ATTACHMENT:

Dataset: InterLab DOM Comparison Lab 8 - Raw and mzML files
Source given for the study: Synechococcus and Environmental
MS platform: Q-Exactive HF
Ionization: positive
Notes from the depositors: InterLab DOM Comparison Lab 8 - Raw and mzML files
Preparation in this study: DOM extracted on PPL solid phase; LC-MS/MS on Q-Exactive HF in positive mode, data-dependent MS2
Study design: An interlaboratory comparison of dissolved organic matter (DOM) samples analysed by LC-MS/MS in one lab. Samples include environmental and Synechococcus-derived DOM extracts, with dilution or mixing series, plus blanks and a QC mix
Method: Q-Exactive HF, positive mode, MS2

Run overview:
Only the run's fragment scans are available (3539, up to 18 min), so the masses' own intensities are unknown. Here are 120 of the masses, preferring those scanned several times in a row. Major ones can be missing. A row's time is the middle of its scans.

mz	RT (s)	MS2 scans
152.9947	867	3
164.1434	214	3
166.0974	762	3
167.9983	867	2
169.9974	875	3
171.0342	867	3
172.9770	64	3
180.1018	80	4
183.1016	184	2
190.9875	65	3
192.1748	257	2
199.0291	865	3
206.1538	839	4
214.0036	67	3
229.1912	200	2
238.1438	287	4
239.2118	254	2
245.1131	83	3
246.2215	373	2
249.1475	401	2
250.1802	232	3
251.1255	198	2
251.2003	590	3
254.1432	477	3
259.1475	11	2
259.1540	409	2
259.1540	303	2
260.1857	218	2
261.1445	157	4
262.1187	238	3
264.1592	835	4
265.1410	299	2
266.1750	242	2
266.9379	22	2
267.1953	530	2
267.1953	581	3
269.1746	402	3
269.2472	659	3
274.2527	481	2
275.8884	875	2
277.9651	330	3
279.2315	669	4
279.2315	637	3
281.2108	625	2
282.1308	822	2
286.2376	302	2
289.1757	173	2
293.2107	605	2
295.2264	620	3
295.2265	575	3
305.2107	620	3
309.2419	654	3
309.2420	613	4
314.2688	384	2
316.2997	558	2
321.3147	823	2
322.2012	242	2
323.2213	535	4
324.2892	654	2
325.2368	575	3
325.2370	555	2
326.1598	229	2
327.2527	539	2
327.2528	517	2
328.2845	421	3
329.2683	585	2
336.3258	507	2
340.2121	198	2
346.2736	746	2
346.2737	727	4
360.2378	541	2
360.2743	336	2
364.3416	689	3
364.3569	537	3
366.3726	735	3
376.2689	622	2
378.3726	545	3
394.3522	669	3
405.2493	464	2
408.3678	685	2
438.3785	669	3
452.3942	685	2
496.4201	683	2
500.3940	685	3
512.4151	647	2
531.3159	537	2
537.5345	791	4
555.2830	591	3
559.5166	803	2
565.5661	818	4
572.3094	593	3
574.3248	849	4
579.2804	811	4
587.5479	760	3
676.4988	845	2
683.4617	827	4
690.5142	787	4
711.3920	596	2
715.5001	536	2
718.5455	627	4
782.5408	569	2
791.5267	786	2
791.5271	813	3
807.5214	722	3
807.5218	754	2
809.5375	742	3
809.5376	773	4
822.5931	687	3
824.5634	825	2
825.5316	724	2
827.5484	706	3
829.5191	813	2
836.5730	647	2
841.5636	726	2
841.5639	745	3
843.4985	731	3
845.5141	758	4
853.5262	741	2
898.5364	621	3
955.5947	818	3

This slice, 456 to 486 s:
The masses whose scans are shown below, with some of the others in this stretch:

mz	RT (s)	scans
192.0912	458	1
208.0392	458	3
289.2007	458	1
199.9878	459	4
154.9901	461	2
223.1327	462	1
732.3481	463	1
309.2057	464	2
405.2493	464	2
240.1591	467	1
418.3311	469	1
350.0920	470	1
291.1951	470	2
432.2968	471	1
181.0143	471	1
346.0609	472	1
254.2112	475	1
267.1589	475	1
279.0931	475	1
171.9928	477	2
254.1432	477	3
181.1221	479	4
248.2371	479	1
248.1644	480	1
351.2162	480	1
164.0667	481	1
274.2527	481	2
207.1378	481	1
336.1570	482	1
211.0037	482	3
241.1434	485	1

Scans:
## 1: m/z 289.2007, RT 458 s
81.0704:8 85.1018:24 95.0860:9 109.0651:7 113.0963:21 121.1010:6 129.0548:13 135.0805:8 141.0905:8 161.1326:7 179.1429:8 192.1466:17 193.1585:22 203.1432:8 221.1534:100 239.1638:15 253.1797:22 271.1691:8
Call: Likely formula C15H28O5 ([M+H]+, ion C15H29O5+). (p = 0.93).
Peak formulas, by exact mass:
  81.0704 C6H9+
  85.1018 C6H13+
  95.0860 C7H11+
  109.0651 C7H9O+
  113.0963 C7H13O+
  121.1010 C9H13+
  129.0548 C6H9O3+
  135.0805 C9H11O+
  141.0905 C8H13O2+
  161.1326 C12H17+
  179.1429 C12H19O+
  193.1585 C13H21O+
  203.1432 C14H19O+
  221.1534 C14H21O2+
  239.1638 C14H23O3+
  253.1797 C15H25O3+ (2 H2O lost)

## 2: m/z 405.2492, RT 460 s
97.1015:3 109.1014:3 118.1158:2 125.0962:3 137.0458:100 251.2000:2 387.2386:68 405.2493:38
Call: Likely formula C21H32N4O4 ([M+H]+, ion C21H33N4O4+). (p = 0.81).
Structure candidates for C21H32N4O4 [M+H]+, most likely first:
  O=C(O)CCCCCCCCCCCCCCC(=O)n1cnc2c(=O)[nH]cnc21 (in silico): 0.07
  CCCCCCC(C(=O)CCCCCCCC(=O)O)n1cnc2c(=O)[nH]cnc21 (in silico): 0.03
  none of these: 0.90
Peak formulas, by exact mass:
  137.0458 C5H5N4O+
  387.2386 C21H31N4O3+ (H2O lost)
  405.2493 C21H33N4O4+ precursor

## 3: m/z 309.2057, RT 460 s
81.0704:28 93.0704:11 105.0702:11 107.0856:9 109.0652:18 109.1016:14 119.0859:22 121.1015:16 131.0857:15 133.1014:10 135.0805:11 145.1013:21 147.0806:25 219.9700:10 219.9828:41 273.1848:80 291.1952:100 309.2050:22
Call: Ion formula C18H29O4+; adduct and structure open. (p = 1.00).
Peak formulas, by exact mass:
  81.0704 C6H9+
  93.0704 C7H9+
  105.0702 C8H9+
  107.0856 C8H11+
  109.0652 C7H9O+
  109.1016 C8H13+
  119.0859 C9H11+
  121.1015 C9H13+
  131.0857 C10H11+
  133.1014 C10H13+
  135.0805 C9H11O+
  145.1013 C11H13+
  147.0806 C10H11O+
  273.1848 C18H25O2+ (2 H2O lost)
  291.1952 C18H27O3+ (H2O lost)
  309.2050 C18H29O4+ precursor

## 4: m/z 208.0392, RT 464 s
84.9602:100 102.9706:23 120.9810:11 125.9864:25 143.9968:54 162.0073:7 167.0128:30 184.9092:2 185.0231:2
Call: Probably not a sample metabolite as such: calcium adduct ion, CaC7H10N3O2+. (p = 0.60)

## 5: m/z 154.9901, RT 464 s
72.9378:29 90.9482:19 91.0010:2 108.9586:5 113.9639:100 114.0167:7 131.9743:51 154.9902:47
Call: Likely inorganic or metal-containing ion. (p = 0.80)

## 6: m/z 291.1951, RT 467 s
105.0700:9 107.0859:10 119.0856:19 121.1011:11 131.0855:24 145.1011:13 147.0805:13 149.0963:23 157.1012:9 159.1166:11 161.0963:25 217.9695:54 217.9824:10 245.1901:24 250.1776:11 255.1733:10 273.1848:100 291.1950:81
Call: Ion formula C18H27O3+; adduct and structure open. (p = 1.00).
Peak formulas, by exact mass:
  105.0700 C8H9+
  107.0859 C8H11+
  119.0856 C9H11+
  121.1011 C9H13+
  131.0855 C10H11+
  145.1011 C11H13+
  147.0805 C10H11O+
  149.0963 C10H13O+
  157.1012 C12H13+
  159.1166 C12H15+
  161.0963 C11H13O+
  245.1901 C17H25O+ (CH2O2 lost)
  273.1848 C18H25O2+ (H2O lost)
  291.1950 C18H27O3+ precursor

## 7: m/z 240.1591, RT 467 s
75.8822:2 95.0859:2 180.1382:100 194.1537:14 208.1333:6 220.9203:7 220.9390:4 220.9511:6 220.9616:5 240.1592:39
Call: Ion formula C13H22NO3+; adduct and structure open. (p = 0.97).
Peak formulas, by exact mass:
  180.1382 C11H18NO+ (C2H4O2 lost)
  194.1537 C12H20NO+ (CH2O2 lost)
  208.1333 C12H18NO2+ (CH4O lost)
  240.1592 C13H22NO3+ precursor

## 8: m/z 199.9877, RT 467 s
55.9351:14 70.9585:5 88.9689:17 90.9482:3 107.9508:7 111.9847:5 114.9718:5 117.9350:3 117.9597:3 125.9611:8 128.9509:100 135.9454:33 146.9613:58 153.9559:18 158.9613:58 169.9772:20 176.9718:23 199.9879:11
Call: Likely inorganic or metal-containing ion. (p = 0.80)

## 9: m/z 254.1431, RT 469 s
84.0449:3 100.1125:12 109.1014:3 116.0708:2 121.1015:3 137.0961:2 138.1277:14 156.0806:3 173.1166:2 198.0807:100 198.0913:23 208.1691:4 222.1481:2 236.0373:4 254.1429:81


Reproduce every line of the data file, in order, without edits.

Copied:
Dataset: InterLab DOM Comparison Lab 8 - Raw and mzML files
Source given for the study: Synechococcus and Environmental
MS platform: Q-Exactive HF
Ionization: positive
Notes from the depositors: InterLab DOM Comparison Lab 8 - Raw and mzML files
Preparation in this study: DOM extracted on PPL solid phase; LC-MS/MS on Q-Exactive HF in positive mode, data-dependent MS2
Study design: An interlaboratory comparison of dissolved organic matter (DOM) samples analysed by LC-MS/MS in one lab. Samples include environmental and Synechococcus-derived DOM extracts, with dilution or mixing series, plus blanks and a QC mix
Method: Q-Exactive HF, positive mode, MS2

Run overview:
Only the run's fragment scans are available (3539, up to 18 min), so the masses' own intensities are unknown. Here are 120 of the masses, preferring those scanned several times in a row. Major ones can be missing. A row's time is the middle of its scans.

mz	RT (s)	MS2 scans
152.9947	867	3
164.1434	214	3
166.0974	762	3
167.9983	867	2
169.9974	875	3
171.0342	867	3
172.9770	64	3
180.1018	80	4
183.1016	184	2
190.9875	65	3
192.1748	257	2
199.0291	865	3
206.1538	839	4
214.0036	67	3
229.1912	200	2
238.1438	287	4
239.2118	254	2
245.1131	83	3
246.2215	373	2
249.1475	401	2
250.1802	232	3
251.1255	198	2
251.2003	590	3
254.1432	477	3
259.1475	11	2
259.1540	409	2
259.1540	303	2
260.1857	218	2
261.1445	157	4
262.1187	238	3
264.1592	835	4
265.1410	299	2
266.1750	242	2
266.9379	22	2
267.1953	530	2
267.1953	581	3
269.1746	402	3
269.2472	659	3
274.2527	481	2
275.8884	875	2
277.9651	330	3
279.2315	669	4
279.2315	637	3
281.2108	625	2
282.1308	822	2
286.2376	302	2
289.1757	173	2
293.2107	605	2
295.2264	620	3
295.2265	575	3
305.2107	620	3
309.2419	654	3
309.2420	613	4
314.2688	384	2
316.2997	558	2
321.3147	823	2
322.2012	242	2
323.2213	535	4
324.2892	654	2
325.2368	575	3
325.2370	555	2
326.1598	229	2
327.2527	539	2
327.2528	517	2
328.2845	421	3
329.2683	585	2
336.3258	507	2
340.2121	198	2
346.2736	746	2
346.2737	727	4
360.2378	541	2
360.2743	336	2
364.3416	689	3
364.3569	537	3
366.3726	735	3
376.2689	622	2
378.3726	545	3
394.3522	669	3
405.2493	464	2
408.3678	685	2
438.3785	669	3
452.3942	685	2
496.4201	683	2
500.3940	685	3
512.4151	647	2
531.3159	537	2
537.5345	791	4
555.2830	591	3
559.5166	803	2
565.5661	818	4
572.3094	593	3
574.3248	849	4
579.2804	811	4
587.5479	760	3
676.4988	845	2
683.4617	827	4
690.5142	787	4
711.3920	596	2
715.5001	536	2
718.5455	627	4
782.5408	569	2
791.5267	786	2
791.5271	813	3
807.5214	722	3
807.5218	754	2
809.5375	742	3
809.5376	773	4
822.5931	687	3
824.5634	825	2
825.5316	724	2
827.5484	706	3
829.5191	813	2
836.5730	647	2
841.5636	726	2
841.5639	745	3
843.4985	731	3
845.5141	758	4
853.5262	741	2
898.5364	621	3
955.5947	818	3

This slice, 456 to 486 s:
The masses whose scans are shown below, with some of the others in this stretch:

mz	RT (s)	scans
192.0912	458	1
208.0392	458	3
289.2007	458	1
199.9878	459	4
154.9901	461	2
223.1327	462	1
732.3481	463	1
309.2057	464	2
405.2493	464	2
240.1591	467	1
418.3311	469	1
350.0920	470	1
291.1951	470	2
432.2968	471	1
181.0143	471	1
346.0609	472	1
254.2112	475	1
267.1589	475	1
279.0931	475	1
171.9928	477	2
254.1432	477	3
181.1221	479	4
248.2371	479	1
248.1644	480	1
351.2162	480	1
164.0667	481	1
274.2527	481	2
207.1378	481	1
336.1570	482	1
211.0037	482	3
241.1434	485	1

Scans:
## 1: m/z 289.2007, RT 458 s
81.0704:8 85.1018:24 95.0860:9 109.0651:7 113.0963:21 121.1010:6 129.0548:13 135.0805:8 141.0905:8 161.1326:7 179.1429:8 192.1466:17 193.1585:22 203.1432:8 221.1534:100 239.1638:15 253.1797:22 271.1691:8
Call: Likely formula C15H28O5 ([M+H]+, ion C15H29O5+). (p = 0.93).
Peak formulas, by exact mass:
  81.0704 C6H9+
  85.1018 C6H13+
  95.0860 C7H11+
  109.0651 C7H9O+
  113.0963 C7H13O+
  121.1010 C9H13+
  129.0548 C6H9O3+
  135.0805 C9H11O+
  141.0905 C8H13O2+
  161.1326 C12H17+
  179.1429 C12H19O+
  193.1585 C13H21O+
  203.1432 C14H19O+
  221.1534 C14H21O2+
  239.1638 C14H23O3+
  253.1797 C15H25O3+ (2 H2O lost)

## 2: m/z 405.2492, RT 460 s
97.1015:3 109.1014:3 118.1158:2 125.0962:3 137.0458:100 251.2000:2 387.2386:68 405.2493:38
Call: Likely formula C21H32N4O4 ([M+H]+, ion C21H33N4O4+). (p = 0.81).
Structure candidates for C21H32N4O4 [M+H]+, most likely first:
  O=C(O)CCCCCCCCCCCCCCC(=O)n1cnc2c(=O)[nH]cnc21 (in silico): 0.07
  CCCCCCC(C(=O)CCCCCCCC(=O)O)n1cnc2c(=O)[nH]cnc21 (in silico): 0.03
  none of these: 0.90
Peak formulas, by exact mass:
  137.0458 C5H5N4O+
  387.2386 C21H31N4O3+ (H2O lost)
  405.2493 C21H33N4O4+ precursor

## 3: m/z 309.2057, RT 460 s
81.0704:28 93.0704:11 105.0702:11 107.0856:9 109.0652:18 109.1016:14 119.0859:22 121.1015:16 131.0857:15 133.1014:10 135.0805:11 145.1013:21 147.0806:25 219.9700:10 219.9828:41 273.1848:80 291.1952:100 309.2050:22
Call: Ion formula C18H29O4+; adduct and structure open. (p = 1.00).
Peak formulas, by exact mass:
  81.0704 C6H9+
  93.0704 C7H9+
  105.0702 C8H9+
  107.0856 C8H11+
  109.0652 C7H9O+
  109.1016 C8H13+
  119.0859 C9H11+
  121.1015 C9H13+
  131.0857 C10H11+
  133.1014 C10H13+
  135.0805 C9H11O+
  145.1013 C11H13+
  147.0806 C10H11O+
  273.1848 C18H25O2+ (2 H2O lost)
  291.1952 C18H27O3+ (H2O lost)
  309.2050 C18H29O4+ precursor

## 4: m/z 208.0392, RT 464 s
84.9602:100 102.9706:23 120.9810:11 125.9864:25 143.9968:54 162.0073:7 167.0128:30 184.9092:2 185.0231:2
Call: Probably not a sample metabolite as such: calcium adduct ion, CaC7H10N3O2+. (p = 0.60)

## 5: m/z 154.9901, RT 464 s
72.9378:29 90.9482:19 91.0010:2 108.9586:5 113.9639:100 114.0167:7 131.9743:51 154.9902:47
Call: Likely inorganic or metal-containing ion. (p = 0.80)

## 6: m/z 291.1951, RT 467 s
105.0700:9 107.0859:10 119.0856:19 121.1011:11 131.0855:24 145.1011:13 147.0805:13 149.0963:23 157.1012:9 159.1166:11 161.0963:25 217.9695:54 217.9824:10 245.1901:24 250.1776:11 255.1733:10 273.1848:100 291.1950:81
Call: Ion formula C18H27O3+; adduct and structure open. (p = 1.00).
Peak formulas, by exact mass:
  105.0700 C8H9+
  107.0859 C8H11+
  119.0856 C9H11+
  121.1011 C9H13+
  131.0855 C10H11+
  145.1011 C11H13+
  147.0805 C10H11O+
  149.0963 C10H13O+
  157.1012 C12H13+
  159.1166 C12H15+
  161.0963 C11H13O+
  245.1901 C17H25O+ (CH2O2 lost)
  273.1848 C18H25O2+ (H2O lost)
  291.1950 C18H27O3+ precursor

## 7: m/z 240.1591, RT 467 s
75.8822:2 95.0859:2 180.1382:100 194.1537:14 208.1333:6 220.9203:7 220.9390:4 220.9511:6 220.9616:5 240.1592:39
Call: Ion formula C13H22NO3+; adduct and structure open. (p = 0.97).
Peak formulas, by exact mass:
  180.1382 C11H18NO+ (C2H4O2 lost)
  194.1537 C12H20NO+ (CH2O2 lost)
  208.1333 C12H18NO2+ (CH4O lost)
  240.1592 C13H22NO3+ precursor

## 8: m/z 199.9877, RT 467 s
55.9351:14 70.9585:5 88.9689:17 90.9482:3 107.9508:7 111.9847:5 114.9718:5 117.9350:3 117.9597:3 125.9611:8 128.9509:100 135.9454:33 146.9613:58 153.9559:18 158.9613:58 169.9772:20 176.9718:23 199.9879:11
Call: Likely inorganic or metal-containing ion. (p = 0.80)

## 9: m/z 254.1431, RT 469 s
84.0449:3 100.1125:12 109.1014:3 116.0708:2 121.1015:3 137.0961:2 138.1277:14 156.0806:3 173.1166:2 198.0807:100 198.0913:23 208.1691:4 222.1481:2 236.0373:4 254.1429:81